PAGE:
Date of Award


Document Type

Open Access

Degree Name

Bachelor of Science



First Advisor

Brian Cohen


FSH, GPCR, Infertility, Endocrinology, Caveolin, Lipid Rafts, CANDLES


Over twelve percent of women aged fifteen to forty-five in America suffer from infertility and/or impaired fecundity and over seven million women have used infertility services, such as intrauterine insemination and in vitro fertilization. Some cases of infertility may be due to dysfunctional human follicle stimulating hormone (hFSH) signaling. hFSH plays a role in spermatogenesis in males, as well as follicle maturation and estrogen production in females. Problems with either hFSH or the hFSH receptor (hFSHR) decrease fertility in males and cause complete infertility in females. As part of the hypothalamic-pituitary-gonadal axis, hFSH is released from the pituitary gland and binds to hFSHR in the ovaries and testes.

It has been shown that hFSHR interacts with lipid rafts, stiffer regions of the plasma membrane with higher sphingolipid and cholesterol concentrations, and with caveolin, a protein found in certain lipid rafts. This interaction may occur through a specific sequence of amino acids in the 4th transmembrane domain of the hFSHR consistent with a caveolin interaction motif (CIM). Previous work from our lab also suggested that hFSHR signaling is regulated through residency in lipid rafts, such that hFSHR signaling is inhibited as a result of recruitment into lipid rafts.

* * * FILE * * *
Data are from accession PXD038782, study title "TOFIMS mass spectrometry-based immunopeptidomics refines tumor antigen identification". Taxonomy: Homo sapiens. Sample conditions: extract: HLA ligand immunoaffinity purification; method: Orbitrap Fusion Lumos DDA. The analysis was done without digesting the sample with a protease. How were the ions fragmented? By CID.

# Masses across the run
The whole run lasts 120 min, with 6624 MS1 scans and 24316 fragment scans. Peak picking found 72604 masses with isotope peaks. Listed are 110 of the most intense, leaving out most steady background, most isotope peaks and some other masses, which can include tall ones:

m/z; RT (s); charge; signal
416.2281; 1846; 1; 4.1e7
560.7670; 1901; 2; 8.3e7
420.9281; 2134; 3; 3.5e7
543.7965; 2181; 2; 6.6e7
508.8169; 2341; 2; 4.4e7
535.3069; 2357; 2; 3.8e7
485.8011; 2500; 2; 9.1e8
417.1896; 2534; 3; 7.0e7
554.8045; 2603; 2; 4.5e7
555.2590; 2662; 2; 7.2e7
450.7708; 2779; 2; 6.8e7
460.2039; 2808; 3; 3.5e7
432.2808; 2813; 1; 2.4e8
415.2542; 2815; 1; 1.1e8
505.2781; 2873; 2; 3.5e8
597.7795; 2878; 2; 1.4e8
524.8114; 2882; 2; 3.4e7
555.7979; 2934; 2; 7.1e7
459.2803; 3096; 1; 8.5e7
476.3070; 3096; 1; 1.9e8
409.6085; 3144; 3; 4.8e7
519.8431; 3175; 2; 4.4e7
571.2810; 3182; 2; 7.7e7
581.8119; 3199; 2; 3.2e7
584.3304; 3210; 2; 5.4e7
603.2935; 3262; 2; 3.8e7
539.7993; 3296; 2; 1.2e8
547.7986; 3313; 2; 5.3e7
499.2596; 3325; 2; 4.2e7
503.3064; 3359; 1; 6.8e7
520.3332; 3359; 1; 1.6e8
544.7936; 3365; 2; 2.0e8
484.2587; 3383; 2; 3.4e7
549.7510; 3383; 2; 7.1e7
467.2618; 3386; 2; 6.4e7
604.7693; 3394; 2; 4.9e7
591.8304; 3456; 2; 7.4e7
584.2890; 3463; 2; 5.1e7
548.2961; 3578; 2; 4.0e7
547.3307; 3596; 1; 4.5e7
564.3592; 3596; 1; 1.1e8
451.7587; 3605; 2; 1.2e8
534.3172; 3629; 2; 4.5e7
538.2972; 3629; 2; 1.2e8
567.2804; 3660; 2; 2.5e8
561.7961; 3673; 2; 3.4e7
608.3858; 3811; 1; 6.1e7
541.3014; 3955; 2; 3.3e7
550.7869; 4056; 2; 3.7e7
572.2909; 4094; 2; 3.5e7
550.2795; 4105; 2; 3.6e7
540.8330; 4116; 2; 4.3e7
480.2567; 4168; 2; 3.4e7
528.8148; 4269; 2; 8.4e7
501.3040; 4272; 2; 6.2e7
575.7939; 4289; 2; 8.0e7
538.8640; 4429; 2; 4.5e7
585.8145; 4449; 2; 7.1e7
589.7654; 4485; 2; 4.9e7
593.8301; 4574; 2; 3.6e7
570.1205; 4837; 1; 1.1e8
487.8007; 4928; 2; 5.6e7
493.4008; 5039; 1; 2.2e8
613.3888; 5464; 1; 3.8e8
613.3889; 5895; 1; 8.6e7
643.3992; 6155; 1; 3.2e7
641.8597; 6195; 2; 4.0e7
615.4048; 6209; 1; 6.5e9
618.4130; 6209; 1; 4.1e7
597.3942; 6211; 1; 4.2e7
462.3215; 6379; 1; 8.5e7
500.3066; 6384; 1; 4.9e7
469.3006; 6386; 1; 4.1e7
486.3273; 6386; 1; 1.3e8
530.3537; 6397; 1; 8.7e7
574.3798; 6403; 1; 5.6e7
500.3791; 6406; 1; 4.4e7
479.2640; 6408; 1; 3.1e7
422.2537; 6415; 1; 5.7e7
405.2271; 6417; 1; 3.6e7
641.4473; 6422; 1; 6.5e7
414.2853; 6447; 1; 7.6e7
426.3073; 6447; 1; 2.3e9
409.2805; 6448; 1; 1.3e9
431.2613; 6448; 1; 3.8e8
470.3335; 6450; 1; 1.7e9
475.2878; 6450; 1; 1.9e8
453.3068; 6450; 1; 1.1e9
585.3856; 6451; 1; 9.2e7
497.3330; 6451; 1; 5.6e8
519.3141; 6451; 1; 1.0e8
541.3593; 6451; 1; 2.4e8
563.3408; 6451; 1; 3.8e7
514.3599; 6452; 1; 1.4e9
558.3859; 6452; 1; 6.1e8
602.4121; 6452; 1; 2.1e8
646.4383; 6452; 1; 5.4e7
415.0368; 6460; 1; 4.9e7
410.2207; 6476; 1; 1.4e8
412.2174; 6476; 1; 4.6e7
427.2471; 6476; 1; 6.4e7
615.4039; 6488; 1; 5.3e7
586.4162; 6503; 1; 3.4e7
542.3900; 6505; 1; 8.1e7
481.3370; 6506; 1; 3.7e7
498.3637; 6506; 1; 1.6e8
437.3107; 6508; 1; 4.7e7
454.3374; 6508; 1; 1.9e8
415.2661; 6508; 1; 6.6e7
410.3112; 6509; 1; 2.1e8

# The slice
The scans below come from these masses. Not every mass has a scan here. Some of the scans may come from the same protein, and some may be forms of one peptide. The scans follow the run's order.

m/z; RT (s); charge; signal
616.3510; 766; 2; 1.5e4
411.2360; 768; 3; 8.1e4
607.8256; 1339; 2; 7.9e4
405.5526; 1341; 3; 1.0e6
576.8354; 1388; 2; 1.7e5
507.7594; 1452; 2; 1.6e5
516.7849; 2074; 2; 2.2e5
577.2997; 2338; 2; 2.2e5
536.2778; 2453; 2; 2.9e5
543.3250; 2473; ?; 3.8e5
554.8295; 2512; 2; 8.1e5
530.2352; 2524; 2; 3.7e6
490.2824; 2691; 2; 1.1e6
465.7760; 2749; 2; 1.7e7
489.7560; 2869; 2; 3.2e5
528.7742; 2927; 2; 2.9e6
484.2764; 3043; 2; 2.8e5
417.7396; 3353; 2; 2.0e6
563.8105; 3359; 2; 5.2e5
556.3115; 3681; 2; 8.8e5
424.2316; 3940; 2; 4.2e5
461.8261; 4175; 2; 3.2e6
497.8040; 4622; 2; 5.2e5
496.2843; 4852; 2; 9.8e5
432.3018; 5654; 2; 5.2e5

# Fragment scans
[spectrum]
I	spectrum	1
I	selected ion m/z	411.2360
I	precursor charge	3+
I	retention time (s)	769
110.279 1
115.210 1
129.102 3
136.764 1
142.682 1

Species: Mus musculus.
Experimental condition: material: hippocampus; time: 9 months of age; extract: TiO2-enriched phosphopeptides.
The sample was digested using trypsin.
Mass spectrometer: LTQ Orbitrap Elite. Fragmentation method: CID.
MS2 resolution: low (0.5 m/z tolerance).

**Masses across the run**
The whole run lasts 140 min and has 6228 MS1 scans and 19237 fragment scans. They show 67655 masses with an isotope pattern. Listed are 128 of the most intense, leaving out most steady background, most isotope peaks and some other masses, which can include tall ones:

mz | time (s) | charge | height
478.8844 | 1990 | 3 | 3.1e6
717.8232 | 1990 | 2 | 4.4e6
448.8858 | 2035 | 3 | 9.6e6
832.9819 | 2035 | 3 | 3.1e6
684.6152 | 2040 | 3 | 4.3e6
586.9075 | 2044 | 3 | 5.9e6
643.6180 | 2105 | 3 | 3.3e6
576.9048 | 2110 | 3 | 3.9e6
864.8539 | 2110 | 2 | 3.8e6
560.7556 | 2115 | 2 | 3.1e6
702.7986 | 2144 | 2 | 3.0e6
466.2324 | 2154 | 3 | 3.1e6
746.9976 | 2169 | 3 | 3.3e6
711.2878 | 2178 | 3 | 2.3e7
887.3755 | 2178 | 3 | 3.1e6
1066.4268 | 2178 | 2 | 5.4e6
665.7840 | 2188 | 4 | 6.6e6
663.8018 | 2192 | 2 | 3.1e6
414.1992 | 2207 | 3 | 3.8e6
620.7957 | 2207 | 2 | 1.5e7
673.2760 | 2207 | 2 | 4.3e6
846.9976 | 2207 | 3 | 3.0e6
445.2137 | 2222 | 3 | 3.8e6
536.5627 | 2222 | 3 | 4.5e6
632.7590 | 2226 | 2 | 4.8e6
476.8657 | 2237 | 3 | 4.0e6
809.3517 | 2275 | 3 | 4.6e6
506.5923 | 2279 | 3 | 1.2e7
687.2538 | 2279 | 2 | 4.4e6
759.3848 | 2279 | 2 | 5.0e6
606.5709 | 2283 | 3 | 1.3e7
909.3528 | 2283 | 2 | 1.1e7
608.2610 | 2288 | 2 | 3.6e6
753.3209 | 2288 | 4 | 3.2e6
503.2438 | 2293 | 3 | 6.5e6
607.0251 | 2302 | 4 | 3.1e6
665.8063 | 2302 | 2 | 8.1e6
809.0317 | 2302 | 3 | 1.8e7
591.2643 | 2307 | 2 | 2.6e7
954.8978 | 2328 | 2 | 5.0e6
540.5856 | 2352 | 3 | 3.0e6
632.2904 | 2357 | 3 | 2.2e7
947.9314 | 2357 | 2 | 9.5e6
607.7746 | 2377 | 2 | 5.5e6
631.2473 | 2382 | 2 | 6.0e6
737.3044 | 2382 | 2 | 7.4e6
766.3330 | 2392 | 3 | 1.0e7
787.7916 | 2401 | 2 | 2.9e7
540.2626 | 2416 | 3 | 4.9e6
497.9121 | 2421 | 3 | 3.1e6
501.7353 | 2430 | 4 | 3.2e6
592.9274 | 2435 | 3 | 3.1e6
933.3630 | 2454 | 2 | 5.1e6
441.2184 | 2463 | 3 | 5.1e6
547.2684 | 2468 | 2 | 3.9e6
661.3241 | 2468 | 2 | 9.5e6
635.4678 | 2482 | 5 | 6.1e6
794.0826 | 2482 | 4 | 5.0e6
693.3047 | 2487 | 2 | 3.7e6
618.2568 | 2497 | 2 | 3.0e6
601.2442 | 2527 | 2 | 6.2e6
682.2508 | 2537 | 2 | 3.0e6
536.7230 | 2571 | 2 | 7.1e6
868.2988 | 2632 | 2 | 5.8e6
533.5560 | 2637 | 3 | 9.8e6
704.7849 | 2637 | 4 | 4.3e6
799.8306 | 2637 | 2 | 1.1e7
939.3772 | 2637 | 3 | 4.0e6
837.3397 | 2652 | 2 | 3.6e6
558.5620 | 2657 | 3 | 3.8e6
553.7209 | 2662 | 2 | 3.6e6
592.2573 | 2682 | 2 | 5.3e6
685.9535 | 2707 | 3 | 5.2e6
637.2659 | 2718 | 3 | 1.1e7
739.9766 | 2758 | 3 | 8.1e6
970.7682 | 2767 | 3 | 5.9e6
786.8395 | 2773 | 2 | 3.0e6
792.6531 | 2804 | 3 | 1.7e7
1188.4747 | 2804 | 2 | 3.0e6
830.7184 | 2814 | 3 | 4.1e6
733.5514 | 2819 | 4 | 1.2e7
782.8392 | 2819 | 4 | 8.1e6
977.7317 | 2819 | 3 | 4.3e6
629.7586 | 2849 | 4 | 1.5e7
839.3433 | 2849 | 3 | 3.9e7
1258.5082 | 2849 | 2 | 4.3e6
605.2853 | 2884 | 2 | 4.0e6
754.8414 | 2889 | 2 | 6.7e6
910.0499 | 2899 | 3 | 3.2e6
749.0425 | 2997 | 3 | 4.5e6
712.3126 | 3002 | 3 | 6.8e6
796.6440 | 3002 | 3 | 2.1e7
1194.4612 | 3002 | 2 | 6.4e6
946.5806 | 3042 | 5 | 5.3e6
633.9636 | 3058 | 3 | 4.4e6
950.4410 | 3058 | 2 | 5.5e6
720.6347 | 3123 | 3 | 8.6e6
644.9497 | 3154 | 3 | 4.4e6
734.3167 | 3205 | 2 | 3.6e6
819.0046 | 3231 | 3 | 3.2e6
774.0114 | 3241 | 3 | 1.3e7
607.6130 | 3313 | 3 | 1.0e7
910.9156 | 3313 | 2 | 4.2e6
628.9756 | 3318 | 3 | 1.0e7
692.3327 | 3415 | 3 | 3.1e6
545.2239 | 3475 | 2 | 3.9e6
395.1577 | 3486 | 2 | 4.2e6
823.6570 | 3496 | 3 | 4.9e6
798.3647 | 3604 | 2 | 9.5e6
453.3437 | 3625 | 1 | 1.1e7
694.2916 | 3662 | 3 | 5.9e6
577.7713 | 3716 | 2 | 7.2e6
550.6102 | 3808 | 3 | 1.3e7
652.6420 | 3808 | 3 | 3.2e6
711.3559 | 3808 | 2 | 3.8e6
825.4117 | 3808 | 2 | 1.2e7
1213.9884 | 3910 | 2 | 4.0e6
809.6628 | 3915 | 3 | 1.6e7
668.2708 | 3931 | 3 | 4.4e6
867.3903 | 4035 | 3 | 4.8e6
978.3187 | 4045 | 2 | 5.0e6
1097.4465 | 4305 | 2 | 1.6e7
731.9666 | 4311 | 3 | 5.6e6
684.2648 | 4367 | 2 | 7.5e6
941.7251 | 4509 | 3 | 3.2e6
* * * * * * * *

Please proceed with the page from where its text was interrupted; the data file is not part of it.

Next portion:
The current study investigated the effect of mutations of the CBM and of MBCD treatment on hFSHR signaling. It was hypothesized that complex mutation of the CBM would cause increased hFSHR signaling by disrupting interactions with caveolin, preventing inhibition via residency in lipid rafts. Mutants were created using site-directed mutagenesis and expression vectors were transiently transfected into HEK293 cells and hFSHR signaling was qualitatively compared between mutants via western blot. Mutation of two sites in the CBM resulted in increased basal and induced hFSHR signaling. It was also hypothesized that MBCD treatment would lead to increased signaling, but an EPAC-based FRET assay found that cholesterol depletion decreased hFSHR signaling to near nothing. Further understanding of hFSHR signaling regulation would allow for development of new fertility treatments for men and women.